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Input and Output Streams

Description: General usage notes for input-output streams.

Keywords: ecl streams

Tutorial Level: INTERMEDIATE


Ecl streams work on top of ecl io devices.


Each stream-device pair can be instantiated via the generic TextStream object and the underlying device opened via the device() member method. For example,

   1 TextStream<OFile> stream;
   2 stream.device().open("dude.txt",New);

The console device is a special case - it is automatically opened.

Convenience Classes

The preferred method of instantiation is via the constructor in the convenience classes. The convenience classes are specialised interfaces that inherit from the appropriate Textstream type (dependant on the template parameter). Examples, SerialStream, OFileStream. Rather than calling stream.device().open(...) directly, you can use their constructors to instantiate the stream. They are also more convenient than typing out template parameters continuously.

   1 OFileStream stream("dude.txt",New);

Output Streams

Output streams function similarly to the familiar cout stream. The primary advantage being that they can easily be attached to any standard ecl io device. They can also be used with the ecl formatter classes.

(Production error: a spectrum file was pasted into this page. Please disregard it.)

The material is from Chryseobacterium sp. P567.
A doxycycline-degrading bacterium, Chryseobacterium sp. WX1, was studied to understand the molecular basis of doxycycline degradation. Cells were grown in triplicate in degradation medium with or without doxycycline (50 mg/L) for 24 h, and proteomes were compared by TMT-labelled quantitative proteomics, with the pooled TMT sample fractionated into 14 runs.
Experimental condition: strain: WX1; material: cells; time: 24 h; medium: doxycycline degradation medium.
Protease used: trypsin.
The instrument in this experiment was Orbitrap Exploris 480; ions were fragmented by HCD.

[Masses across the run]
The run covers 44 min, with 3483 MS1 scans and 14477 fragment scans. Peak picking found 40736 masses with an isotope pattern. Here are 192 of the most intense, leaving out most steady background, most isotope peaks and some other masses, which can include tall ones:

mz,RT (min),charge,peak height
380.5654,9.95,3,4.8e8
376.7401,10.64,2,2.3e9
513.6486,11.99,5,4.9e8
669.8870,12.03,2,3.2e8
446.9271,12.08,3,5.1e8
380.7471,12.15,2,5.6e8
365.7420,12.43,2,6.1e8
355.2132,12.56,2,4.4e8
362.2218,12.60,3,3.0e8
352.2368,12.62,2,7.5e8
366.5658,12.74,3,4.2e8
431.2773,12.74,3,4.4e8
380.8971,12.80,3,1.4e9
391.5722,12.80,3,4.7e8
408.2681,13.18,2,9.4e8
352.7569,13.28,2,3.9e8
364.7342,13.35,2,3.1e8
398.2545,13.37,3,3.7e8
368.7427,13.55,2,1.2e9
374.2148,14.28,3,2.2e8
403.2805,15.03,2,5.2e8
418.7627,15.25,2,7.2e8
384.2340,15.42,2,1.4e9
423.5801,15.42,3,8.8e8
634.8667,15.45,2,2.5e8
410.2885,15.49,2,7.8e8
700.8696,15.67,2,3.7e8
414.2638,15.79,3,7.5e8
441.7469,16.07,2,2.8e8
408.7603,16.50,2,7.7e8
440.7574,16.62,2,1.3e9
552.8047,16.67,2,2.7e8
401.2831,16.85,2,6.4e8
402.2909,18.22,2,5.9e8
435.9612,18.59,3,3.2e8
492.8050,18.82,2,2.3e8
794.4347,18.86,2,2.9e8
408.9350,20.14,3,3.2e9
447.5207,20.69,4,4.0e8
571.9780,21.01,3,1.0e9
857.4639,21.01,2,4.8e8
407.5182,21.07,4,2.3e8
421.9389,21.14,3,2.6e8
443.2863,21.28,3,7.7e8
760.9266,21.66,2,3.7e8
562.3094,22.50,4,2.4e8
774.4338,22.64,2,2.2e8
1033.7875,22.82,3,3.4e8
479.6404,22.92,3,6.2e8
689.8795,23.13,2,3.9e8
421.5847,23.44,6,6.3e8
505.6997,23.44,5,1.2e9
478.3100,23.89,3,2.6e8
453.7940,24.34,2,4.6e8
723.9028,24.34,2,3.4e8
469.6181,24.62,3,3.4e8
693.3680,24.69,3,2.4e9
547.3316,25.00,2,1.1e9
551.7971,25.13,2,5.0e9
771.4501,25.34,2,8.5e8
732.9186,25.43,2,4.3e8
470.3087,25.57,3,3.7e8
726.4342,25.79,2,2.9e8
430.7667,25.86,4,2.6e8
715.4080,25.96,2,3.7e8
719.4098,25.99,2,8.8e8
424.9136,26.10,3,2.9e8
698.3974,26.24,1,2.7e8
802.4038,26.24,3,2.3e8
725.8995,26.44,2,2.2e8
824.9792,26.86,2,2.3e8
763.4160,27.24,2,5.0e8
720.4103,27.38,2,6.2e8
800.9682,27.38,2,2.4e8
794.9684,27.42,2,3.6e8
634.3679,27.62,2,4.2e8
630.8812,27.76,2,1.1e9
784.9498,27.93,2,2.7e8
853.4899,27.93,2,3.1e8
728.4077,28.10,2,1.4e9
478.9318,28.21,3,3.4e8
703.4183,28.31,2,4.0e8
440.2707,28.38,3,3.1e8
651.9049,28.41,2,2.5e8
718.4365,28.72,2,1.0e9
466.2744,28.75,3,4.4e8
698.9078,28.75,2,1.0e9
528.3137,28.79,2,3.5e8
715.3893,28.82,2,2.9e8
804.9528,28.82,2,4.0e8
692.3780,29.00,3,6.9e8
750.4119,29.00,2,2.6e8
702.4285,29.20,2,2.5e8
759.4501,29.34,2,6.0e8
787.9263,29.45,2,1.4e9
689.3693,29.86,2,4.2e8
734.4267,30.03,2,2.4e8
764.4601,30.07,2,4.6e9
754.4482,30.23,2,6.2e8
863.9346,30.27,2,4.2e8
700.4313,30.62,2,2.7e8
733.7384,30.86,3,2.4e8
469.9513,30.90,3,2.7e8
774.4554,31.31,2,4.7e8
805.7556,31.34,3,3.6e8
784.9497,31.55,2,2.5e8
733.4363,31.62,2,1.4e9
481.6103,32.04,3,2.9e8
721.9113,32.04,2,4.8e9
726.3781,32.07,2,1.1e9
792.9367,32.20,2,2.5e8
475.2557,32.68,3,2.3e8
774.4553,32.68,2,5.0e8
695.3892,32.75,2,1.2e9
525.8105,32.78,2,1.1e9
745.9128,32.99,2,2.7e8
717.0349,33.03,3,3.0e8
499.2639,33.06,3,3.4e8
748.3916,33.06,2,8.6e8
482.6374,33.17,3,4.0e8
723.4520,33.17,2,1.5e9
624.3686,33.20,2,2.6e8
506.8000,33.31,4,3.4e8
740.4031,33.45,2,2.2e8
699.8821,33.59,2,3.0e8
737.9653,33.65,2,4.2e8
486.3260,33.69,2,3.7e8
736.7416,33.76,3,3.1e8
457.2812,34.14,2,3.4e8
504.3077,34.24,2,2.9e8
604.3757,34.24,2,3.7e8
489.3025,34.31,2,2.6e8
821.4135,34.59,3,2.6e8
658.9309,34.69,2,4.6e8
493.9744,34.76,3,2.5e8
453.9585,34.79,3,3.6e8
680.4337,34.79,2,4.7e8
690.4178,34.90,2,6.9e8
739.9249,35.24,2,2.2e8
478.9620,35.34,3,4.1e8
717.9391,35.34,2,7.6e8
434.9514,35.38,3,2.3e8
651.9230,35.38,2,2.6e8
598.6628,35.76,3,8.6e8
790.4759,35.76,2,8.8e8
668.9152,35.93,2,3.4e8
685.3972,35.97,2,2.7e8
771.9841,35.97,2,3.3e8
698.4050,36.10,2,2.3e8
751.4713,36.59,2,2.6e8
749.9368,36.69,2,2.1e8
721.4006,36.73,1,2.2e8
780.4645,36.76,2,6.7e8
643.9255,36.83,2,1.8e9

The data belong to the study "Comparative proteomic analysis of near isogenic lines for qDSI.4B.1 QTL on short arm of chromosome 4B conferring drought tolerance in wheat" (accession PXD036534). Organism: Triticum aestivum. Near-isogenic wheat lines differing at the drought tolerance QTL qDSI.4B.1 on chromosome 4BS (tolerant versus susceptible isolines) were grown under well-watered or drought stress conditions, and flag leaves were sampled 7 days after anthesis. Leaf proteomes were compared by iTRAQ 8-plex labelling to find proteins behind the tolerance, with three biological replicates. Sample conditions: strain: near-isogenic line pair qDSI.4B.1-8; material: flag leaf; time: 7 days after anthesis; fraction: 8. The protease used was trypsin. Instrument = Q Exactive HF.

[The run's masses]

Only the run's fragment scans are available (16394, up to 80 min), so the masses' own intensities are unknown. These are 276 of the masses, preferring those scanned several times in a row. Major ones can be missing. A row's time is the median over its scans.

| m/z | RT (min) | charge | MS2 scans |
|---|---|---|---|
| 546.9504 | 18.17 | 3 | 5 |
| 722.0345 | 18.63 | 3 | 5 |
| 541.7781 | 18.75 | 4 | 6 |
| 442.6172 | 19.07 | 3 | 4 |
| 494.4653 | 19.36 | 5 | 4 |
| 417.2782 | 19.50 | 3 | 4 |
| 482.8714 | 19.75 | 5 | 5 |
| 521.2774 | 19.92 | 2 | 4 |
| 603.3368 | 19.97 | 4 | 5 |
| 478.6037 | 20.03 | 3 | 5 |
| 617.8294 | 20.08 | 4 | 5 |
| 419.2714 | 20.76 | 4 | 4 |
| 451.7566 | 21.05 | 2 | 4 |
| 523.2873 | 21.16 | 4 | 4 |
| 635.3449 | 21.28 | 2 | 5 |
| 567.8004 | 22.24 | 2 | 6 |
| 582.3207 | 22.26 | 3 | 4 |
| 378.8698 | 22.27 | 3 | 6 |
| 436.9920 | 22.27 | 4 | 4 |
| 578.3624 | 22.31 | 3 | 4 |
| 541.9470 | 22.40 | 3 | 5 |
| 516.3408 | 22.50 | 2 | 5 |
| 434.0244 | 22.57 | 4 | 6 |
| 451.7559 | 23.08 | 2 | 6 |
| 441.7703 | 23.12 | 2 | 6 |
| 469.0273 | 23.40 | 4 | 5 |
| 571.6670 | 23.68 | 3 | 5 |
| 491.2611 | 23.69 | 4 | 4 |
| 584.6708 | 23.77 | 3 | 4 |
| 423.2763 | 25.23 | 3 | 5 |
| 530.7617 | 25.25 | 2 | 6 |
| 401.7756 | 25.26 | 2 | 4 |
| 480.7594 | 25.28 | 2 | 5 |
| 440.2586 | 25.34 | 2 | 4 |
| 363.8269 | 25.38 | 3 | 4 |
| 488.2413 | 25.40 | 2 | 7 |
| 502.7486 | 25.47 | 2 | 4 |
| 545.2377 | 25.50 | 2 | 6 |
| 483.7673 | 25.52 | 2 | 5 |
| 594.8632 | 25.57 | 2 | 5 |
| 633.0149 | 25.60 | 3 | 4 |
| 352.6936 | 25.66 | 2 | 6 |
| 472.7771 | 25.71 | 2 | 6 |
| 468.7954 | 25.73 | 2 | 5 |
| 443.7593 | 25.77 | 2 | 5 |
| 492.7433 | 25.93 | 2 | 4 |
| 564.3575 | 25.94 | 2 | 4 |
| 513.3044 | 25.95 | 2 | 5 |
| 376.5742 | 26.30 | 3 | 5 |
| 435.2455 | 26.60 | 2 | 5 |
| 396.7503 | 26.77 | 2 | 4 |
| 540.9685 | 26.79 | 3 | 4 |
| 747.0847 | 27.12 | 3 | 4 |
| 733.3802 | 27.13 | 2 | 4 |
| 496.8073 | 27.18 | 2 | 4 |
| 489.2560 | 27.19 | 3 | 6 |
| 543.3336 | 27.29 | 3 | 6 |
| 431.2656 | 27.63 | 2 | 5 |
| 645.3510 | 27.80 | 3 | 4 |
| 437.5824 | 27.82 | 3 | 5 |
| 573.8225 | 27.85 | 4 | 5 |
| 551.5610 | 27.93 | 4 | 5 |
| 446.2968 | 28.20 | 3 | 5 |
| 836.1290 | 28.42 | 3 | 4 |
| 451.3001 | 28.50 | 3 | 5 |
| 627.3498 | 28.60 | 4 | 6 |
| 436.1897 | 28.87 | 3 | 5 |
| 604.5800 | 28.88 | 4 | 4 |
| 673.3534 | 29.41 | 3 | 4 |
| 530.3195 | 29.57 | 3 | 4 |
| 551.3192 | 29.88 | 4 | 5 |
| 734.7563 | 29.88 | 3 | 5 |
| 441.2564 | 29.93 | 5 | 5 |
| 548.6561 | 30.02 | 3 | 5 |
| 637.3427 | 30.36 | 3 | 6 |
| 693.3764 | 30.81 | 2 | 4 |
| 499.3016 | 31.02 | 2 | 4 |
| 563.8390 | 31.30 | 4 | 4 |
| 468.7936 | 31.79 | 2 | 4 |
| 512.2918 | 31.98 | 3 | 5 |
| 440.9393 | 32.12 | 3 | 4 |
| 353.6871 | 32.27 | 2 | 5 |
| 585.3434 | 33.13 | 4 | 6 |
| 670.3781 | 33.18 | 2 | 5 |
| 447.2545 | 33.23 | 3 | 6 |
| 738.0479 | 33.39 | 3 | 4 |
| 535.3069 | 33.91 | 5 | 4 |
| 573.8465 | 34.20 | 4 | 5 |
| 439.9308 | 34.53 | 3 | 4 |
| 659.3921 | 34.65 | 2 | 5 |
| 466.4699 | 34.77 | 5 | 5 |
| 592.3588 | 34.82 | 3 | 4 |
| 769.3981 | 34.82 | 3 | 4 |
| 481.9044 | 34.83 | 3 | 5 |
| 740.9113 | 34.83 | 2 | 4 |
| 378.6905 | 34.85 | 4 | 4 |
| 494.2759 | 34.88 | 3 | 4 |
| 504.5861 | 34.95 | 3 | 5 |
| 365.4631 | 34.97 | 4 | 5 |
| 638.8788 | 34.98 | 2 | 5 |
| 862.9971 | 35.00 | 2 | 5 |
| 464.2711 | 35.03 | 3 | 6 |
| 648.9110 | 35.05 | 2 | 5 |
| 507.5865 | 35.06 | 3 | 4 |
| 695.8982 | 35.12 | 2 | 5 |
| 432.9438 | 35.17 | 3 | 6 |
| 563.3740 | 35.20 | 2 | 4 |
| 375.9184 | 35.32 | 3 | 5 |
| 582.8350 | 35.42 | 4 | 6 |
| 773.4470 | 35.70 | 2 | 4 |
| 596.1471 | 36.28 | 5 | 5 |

1 OFileStream ostream;
   2 Format<double> format; format.width(5); format.precision(2);
   3 double d = 1.0/3.0;
   4 ostream << format(d);  // This will send 0.33 to the stream.
   5 ostream.flush();

Input Streams

There are three ways to utilise an input stream:

  • reading element by element (separated by whitespace or newlines).
  • reading raw characters (you must call enableRawCharReads()).
  • reading line by line (not yet enabled).

The first method is similar to the familiar cin, it will take a string and convert it to the requested type.

   1 IConsoleStream istream;
   2 double d;
   3 istream >> d;

The second method is sometimes useful when communicated with raw character devices (e.g. a serial line). In this situation, you must simply make use of the char input operator.

   1 SerialStream serial_stream;
   2 char c;
   3 if ( serial_stream.device().remaining() ) {
   4      serial_stream >> c;
   5 }

The third method has not yet been implemented.

Error Checking

  • Output streams can generate errors that are not so easily checked compared with handling devices directly. To check for failure, ecl streams use a mechanism similar to that of the standard cout stream.

   1 ostream << 32.1;
   2 if ( ostream.fail() ) {
   3     std::cout << ostream.errorStatus().what() << std::endl;
   4 }

Wiki: ecl_streams/Tutorials/Input and Output Streams (last edited 2012-01-29 23:41:39 by DanielStonier)